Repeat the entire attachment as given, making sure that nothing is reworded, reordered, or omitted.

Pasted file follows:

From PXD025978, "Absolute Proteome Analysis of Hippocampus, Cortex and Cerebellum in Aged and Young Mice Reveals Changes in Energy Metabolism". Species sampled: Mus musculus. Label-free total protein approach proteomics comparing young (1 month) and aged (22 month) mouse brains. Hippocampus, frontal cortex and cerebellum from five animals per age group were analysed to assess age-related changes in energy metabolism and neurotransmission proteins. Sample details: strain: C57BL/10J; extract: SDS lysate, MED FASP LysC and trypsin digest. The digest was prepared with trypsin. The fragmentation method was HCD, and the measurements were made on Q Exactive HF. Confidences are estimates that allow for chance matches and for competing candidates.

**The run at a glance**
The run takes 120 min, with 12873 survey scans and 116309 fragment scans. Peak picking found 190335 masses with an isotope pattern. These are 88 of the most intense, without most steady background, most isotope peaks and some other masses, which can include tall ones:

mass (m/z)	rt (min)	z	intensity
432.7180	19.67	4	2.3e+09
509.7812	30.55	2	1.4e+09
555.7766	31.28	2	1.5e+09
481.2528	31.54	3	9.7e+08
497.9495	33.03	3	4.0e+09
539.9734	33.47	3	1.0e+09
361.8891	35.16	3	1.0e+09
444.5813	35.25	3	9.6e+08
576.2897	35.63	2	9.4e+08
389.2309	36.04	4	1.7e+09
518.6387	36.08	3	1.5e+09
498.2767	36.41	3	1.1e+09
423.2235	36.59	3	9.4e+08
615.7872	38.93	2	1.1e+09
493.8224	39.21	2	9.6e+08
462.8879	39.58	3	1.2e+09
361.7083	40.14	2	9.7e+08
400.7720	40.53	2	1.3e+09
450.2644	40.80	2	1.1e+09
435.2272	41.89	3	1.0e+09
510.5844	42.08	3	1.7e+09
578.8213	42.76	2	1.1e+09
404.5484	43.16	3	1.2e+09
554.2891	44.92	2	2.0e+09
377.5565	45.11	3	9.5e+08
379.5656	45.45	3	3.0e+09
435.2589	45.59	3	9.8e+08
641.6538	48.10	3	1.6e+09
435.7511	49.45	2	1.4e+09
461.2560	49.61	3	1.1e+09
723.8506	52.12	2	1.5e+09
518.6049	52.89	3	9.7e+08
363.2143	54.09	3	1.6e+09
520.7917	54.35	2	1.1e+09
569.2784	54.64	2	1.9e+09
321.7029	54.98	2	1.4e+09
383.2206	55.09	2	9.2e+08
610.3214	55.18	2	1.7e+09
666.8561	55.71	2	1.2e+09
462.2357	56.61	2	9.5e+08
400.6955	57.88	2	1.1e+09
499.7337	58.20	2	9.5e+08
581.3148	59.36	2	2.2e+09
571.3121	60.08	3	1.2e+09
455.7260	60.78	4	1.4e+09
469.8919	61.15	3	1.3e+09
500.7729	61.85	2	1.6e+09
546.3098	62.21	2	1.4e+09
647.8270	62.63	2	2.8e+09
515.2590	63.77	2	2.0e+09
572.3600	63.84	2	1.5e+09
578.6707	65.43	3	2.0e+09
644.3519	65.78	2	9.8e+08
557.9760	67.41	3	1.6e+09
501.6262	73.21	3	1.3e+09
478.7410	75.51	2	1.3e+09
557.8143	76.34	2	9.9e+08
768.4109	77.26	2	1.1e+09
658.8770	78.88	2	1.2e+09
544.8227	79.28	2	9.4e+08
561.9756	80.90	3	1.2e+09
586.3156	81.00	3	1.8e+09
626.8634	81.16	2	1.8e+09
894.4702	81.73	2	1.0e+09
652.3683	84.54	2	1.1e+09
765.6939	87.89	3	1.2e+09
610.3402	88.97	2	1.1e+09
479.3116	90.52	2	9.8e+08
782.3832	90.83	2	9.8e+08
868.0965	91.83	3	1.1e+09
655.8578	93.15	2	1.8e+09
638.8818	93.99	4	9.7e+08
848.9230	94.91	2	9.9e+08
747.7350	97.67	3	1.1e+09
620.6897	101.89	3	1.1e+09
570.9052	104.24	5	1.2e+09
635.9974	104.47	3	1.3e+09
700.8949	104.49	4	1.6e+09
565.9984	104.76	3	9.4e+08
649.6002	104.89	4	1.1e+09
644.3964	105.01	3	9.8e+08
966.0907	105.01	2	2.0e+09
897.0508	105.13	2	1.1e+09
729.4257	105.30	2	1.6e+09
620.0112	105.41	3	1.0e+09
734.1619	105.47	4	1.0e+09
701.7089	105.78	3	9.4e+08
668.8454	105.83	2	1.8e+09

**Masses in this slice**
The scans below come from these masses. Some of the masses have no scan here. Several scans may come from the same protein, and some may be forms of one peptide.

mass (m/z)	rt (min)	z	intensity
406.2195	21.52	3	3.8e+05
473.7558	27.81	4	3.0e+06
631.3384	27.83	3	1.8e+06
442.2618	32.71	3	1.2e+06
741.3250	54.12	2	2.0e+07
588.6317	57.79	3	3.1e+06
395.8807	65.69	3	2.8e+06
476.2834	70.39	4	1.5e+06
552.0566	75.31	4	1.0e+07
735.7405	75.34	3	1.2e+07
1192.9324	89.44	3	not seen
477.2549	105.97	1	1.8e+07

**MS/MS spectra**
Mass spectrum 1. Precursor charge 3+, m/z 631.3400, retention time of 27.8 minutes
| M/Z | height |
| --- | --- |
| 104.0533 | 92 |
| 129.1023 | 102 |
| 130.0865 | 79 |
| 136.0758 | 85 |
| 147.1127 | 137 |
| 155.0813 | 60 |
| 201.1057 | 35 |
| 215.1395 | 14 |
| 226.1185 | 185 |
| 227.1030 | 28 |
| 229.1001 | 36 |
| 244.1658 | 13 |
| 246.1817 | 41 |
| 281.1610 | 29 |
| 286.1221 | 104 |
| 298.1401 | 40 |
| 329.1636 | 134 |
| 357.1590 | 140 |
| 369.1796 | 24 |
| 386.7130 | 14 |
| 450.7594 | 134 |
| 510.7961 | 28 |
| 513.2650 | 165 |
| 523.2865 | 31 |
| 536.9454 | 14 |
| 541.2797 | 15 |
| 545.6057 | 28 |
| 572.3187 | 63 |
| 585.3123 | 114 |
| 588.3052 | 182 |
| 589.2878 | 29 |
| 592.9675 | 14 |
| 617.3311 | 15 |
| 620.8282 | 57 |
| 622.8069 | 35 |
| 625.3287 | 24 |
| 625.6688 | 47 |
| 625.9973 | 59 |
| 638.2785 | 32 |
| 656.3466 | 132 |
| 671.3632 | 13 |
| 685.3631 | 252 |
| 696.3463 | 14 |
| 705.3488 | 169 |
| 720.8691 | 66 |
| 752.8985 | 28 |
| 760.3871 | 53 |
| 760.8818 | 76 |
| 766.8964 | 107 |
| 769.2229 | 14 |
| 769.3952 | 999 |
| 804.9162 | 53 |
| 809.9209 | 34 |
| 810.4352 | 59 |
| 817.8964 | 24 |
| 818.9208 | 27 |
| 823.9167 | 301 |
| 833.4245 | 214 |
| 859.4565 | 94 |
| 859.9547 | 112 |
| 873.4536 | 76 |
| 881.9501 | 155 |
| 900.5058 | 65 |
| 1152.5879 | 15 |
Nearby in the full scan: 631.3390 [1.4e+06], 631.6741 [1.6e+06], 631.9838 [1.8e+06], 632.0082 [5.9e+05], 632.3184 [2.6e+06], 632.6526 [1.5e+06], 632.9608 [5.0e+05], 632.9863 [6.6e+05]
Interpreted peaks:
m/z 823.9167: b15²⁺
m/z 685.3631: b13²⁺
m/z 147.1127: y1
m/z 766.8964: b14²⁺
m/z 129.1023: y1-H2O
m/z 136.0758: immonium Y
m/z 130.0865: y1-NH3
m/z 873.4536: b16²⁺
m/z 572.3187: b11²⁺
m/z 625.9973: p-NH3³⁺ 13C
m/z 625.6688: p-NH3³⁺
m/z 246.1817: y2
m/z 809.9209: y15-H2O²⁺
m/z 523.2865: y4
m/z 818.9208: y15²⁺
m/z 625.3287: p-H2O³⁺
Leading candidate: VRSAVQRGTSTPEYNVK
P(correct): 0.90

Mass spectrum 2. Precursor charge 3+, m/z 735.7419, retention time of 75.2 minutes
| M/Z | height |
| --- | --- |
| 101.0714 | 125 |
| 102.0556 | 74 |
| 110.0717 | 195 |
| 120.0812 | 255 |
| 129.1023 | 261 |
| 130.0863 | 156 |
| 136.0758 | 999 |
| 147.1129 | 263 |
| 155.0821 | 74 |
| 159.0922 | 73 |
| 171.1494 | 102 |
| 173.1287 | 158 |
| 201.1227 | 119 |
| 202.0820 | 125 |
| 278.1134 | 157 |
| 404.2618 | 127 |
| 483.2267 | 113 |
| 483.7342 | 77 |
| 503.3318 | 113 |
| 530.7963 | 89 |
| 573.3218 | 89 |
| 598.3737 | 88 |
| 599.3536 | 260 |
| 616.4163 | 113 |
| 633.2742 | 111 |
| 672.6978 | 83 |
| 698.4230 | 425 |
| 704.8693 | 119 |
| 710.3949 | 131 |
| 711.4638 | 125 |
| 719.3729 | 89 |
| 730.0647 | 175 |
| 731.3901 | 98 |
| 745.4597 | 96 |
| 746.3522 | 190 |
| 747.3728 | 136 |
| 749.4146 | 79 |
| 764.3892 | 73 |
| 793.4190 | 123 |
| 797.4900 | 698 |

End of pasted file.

From PXD025978, "Absolute Proteome Analysis of Hippocampus, Cortex and Cerebellum in Aged and Young Mice Reveals Changes in Energy Metabolism". Species sampled: Mus musculus. Label-free total protein approach proteomics comparing young (1 month) and aged (22 month) mouse brains. Hippocampus, frontal cortex and cerebellum from five animals per age group were analysed to assess age-related changes in energy metabolism and neurotransmission proteins. Sample details: strain: C57BL/10J; extract: SDS lysate, MED FASP LysC and trypsin digest. The digest was prepared with trypsin. The fragmentation method was HCD, and the measurements were made on Q Exactive HF. Confidences are estimates that allow for chance matches and for competing candidates.

**The run at a glance**
The run takes 120 min, with 12873 survey scans and 116309 fragment scans. Peak picking found 190335 masses with an isotope pattern. These are 88 of the most intense, without most steady background, most isotope peaks and some other masses, which can include tall ones:

mass (m/z)	rt (min)	z	intensity
432.7180	19.67	4	2.3e+09
509.7812	30.55	2	1.4e+09
555.7766	31.28	2	1.5e+09
481.2528	31.54	3	9.7e+08
497.9495	33.03	3	4.0e+09
539.9734	33.47	3	1.0e+09
361.8891	35.16	3	1.0e+09
444.5813	35.25	3	9.6e+08
576.2897	35.63	2	9.4e+08
389.2309	36.04	4	1.7e+09
518.6387	36.08	3	1.5e+09
498.2767	36.41	3	1.1e+09
423.2235	36.59	3	9.4e+08
615.7872	38.93	2	1.1e+09
493.8224	39.21	2	9.6e+08
462.8879	39.58	3	1.2e+09
361.7083	40.14	2	9.7e+08
400.7720	40.53	2	1.3e+09
450.2644	40.80	2	1.1e+09
435.2272	41.89	3	1.0e+09
510.5844	42.08	3	1.7e+09
578.8213	42.76	2	1.1e+09
404.5484	43.16	3	1.2e+09
554.2891	44.92	2	2.0e+09
377.5565	45.11	3	9.5e+08
379.5656	45.45	3	3.0e+09
435.2589	45.59	3	9.8e+08
641.6538	48.10	3	1.6e+09
435.7511	49.45	2	1.4e+09
461.2560	49.61	3	1.1e+09
723.8506	52.12	2	1.5e+09
518.6049	52.89	3	9.7e+08
363.2143	54.09	3	1.6e+09
520.7917	54.35	2	1.1e+09
569.2784	54.64	2	1.9e+09
321.7029	54.98	2	1.4e+09
383.2206	55.09	2	9.2e+08
610.3214	55.18	2	1.7e+09
666.8561	55.71	2	1.2e+09
462.2357	56.61	2	9.5e+08
400.6955	57.88	2	1.1e+09
499.7337	58.20	2	9.5e+08
581.3148	59.36	2	2.2e+09
571.3121	60.08	3	1.2e+09
455.7260	60.78	4	1.4e+09
469.8919	61.15	3	1.3e+09
500.7729	61.85	2	1.6e+09
546.3098	62.21	2	1.4e+09
647.8270	62.63	2	2.8e+09
515.2590	63.77	2	2.0e+09
572.3600	63.84	2	1.5e+09
578.6707	65.43	3	2.0e+09
644.3519	65.78	2	9.8e+08
557.9760	67.41	3	1.6e+09
501.6262	73.21	3	1.3e+09
478.7410	75.51	2	1.3e+09
557.8143	76.34	2	9.9e+08
768.4109	77.26	2	1.1e+09
658.8770	78.88	2	1.2e+09
544.8227	79.28	2	9.4e+08
561.9756	80.90	3	1.2e+09
586.3156	81.00	3	1.8e+09
626.8634	81.16	2	1.8e+09
894.4702	81.73	2	1.0e+09
652.3683	84.54	2	1.1e+09
765.6939	87.89	3	1.2e+09
610.3402	88.97	2	1.1e+09
479.3116	90.52	2	9.8e+08
782.3832	90.83	2	9.8e+08
868.0965	91.83	3	1.1e+09
655.8578	93.15	2	1.8e+09
638.8818	93.99	4	9.7e+08
848.9230	94.91	2	9.9e+08
747.7350	97.67	3	1.1e+09
620.6897	101.89	3	1.1e+09
570.9052	104.24	5	1.2e+09
635.9974	104.47	3	1.3e+09
700.8949	104.49	4	1.6e+09
565.9984	104.76	3	9.4e+08
649.6002	104.89	4	1.1e+09
644.3964	105.01	3	9.8e+08
966.0907	105.01	2	2.0e+09
897.0508	105.13	2	1.1e+09
729.4257	105.30	2	1.6e+09
620.0112	105.41	3	1.0e+09
734.1619	105.47	4	1.0e+09
701.7089	105.78	3	9.4e+08
668.8454	105.83	2	1.8e+09

**Masses in this slice**
The scans below come from these masses. Some of the masses have no scan here. Several scans may come from the same protein, and some may be forms of one peptide.

mass (m/z)	rt (min)	z	intensity
406.2195	21.52	3	3.8e+05
473.7558	27.81	4	3.0e+06
631.3384	27.83	3	1.8e+06
442.2618	32.71	3	1.2e+06
741.3250	54.12	2	2.0e+07
588.6317	57.79	3	3.1e+06
395.8807	65.69	3	2.8e+06
476.2834	70.39	4	1.5e+06
552.0566	75.31	4	1.0e+07
735.7405	75.34	3	1.2e+07
1192.9324	89.44	3	not seen
477.2549	105.97	1	1.8e+07

**MS/MS spectra**
Mass spectrum 1. Precursor charge 3+, m/z 631.3400, retention time of 27.8 minutes
| M/Z | height |
| --- | --- |
| 104.0533 | 92 |
| 129.1023 | 102 |
| 130.0865 | 79 |
| 136.0758 | 85 |
| 147.1127 | 137 |
| 155.0813 | 60 |
| 201.1057 | 35 |
| 215.1395 | 14 |
| 226.1185 | 185 |
| 227.1030 | 28 |
| 229.1001 | 36 |
| 244.1658 | 13 |
| 246.1817 | 41 |
| 281.1610 | 29 |
| 286.1221 | 104 |
| 298.1401 | 40 |
| 329.1636 | 134 |
| 357.1590 | 140 |
| 369.1796 | 24 |
| 386.7130 | 14 |
| 450.7594 | 134 |
| 510.7961 | 28 |
| 513.2650 | 165 |
| 523.2865 | 31 |
| 536.9454 | 14 |
| 541.2797 | 15 |
| 545.6057 | 28 |
| 572.3187 | 63 |
| 585.3123 | 114 |
| 588.3052 | 182 |
| 589.2878 | 29 |
| 592.9675 | 14 |
| 617.3311 | 15 |
| 620.8282 | 57 |
| 622.8069 | 35 |
| 625.3287 | 24 |
| 625.6688 | 47 |
| 625.9973 | 59 |
| 638.2785 | 32 |
| 656.3466 | 132 |
| 671.3632 | 13 |
| 685.3631 | 252 |
| 696.3463 | 14 |
| 705.3488 | 169 |
| 720.8691 | 66 |
| 752.8985 | 28 |
| 760.3871 | 53 |
| 760.8818 | 76 |
| 766.8964 | 107 |
| 769.2229 | 14 |
| 769.3952 | 999 |
| 804.9162 | 53 |
| 809.9209 | 34 |
| 810.4352 | 59 |
| 817.8964 | 24 |
| 818.9208 | 27 |
| 823.9167 | 301 |
| 833.4245 | 214 |
| 859.4565 | 94 |
| 859.9547 | 112 |
| 873.4536 | 76 |
| 881.9501 | 155 |
| 900.5058 | 65 |
| 1152.5879 | 15 |
Nearby in the full scan: 631.3390 [1.4e+06], 631.6741 [1.6e+06], 631.9838 [1.8e+06], 632.0082 [5.9e+05], 632.3184 [2.6e+06], 632.6526 [1.5e+06], 632.9608 [5.0e+05], 632.9863 [6.6e+05]
Interpreted peaks:
m/z 823.9167: b15²⁺
m/z 685.3631: b13²⁺
m/z 147.1127: y1
m/z 766.8964: b14²⁺
m/z 129.1023: y1-H2O
m/z 136.0758: immonium Y
m/z 130.0865: y1-NH3
m/z 873.4536: b16²⁺
m/z 572.3187: b11²⁺
m/z 625.9973: p-NH3³⁺ 13C
m/z 625.6688: p-NH3³⁺
m/z 246.1817: y2
m/z 809.9209: y15-H2O²⁺
m/z 523.2865: y4
m/z 818.9208: y15²⁺
m/z 625.3287: p-H2O³⁺
Leading candidate: VRSAVQRGTSTPEYNVK
P(correct): 0.90

Mass spectrum 2. Precursor charge 3+, m/z 735.7419, retention time of 75.2 minutes
| M/Z | height |
| --- | --- |
| 101.0714 | 125 |
| 102.0556 | 74 |
| 110.0717 | 195 |
| 120.0812 | 255 |
| 129.1023 | 261 |
| 130.0863 | 156 |
| 136.0758 | 999 |
| 147.1129 | 263 |
| 155.0821 | 74 |
| 159.0922 | 73 |
| 171.1494 | 102 |
| 173.1287 | 158 |
| 201.1227 | 119 |
| 202.0820 | 125 |
| 278.1134 | 157 |
| 404.2618 | 127 |
| 483.2267 | 113 |
| 483.7342 | 77 |
| 503.3318 | 113 |
| 530.7963 | 89 |
| 573.3218 | 89 |
| 598.3737 | 88 |
| 599.3536 | 260 |
| 616.4163 | 113 |
| 633.2742 | 111 |
| 672.6978 | 83 |
| 698.4230 | 425 |
| 704.8693 | 119 |
| 710.3949 | 131 |
| 711.4638 | 125 |
| 719.3729 | 89 |
| 730.0647 | 175 |
| 731.3901 | 98 |
| 745.4597 | 96 |
| 746.3522 | 190 |
| 747.3728 | 136 |
| 749.4146 | 79 |
| 764.3892 | 73 |
| 793.4190 | 123 |
| 797.4900 | 698 |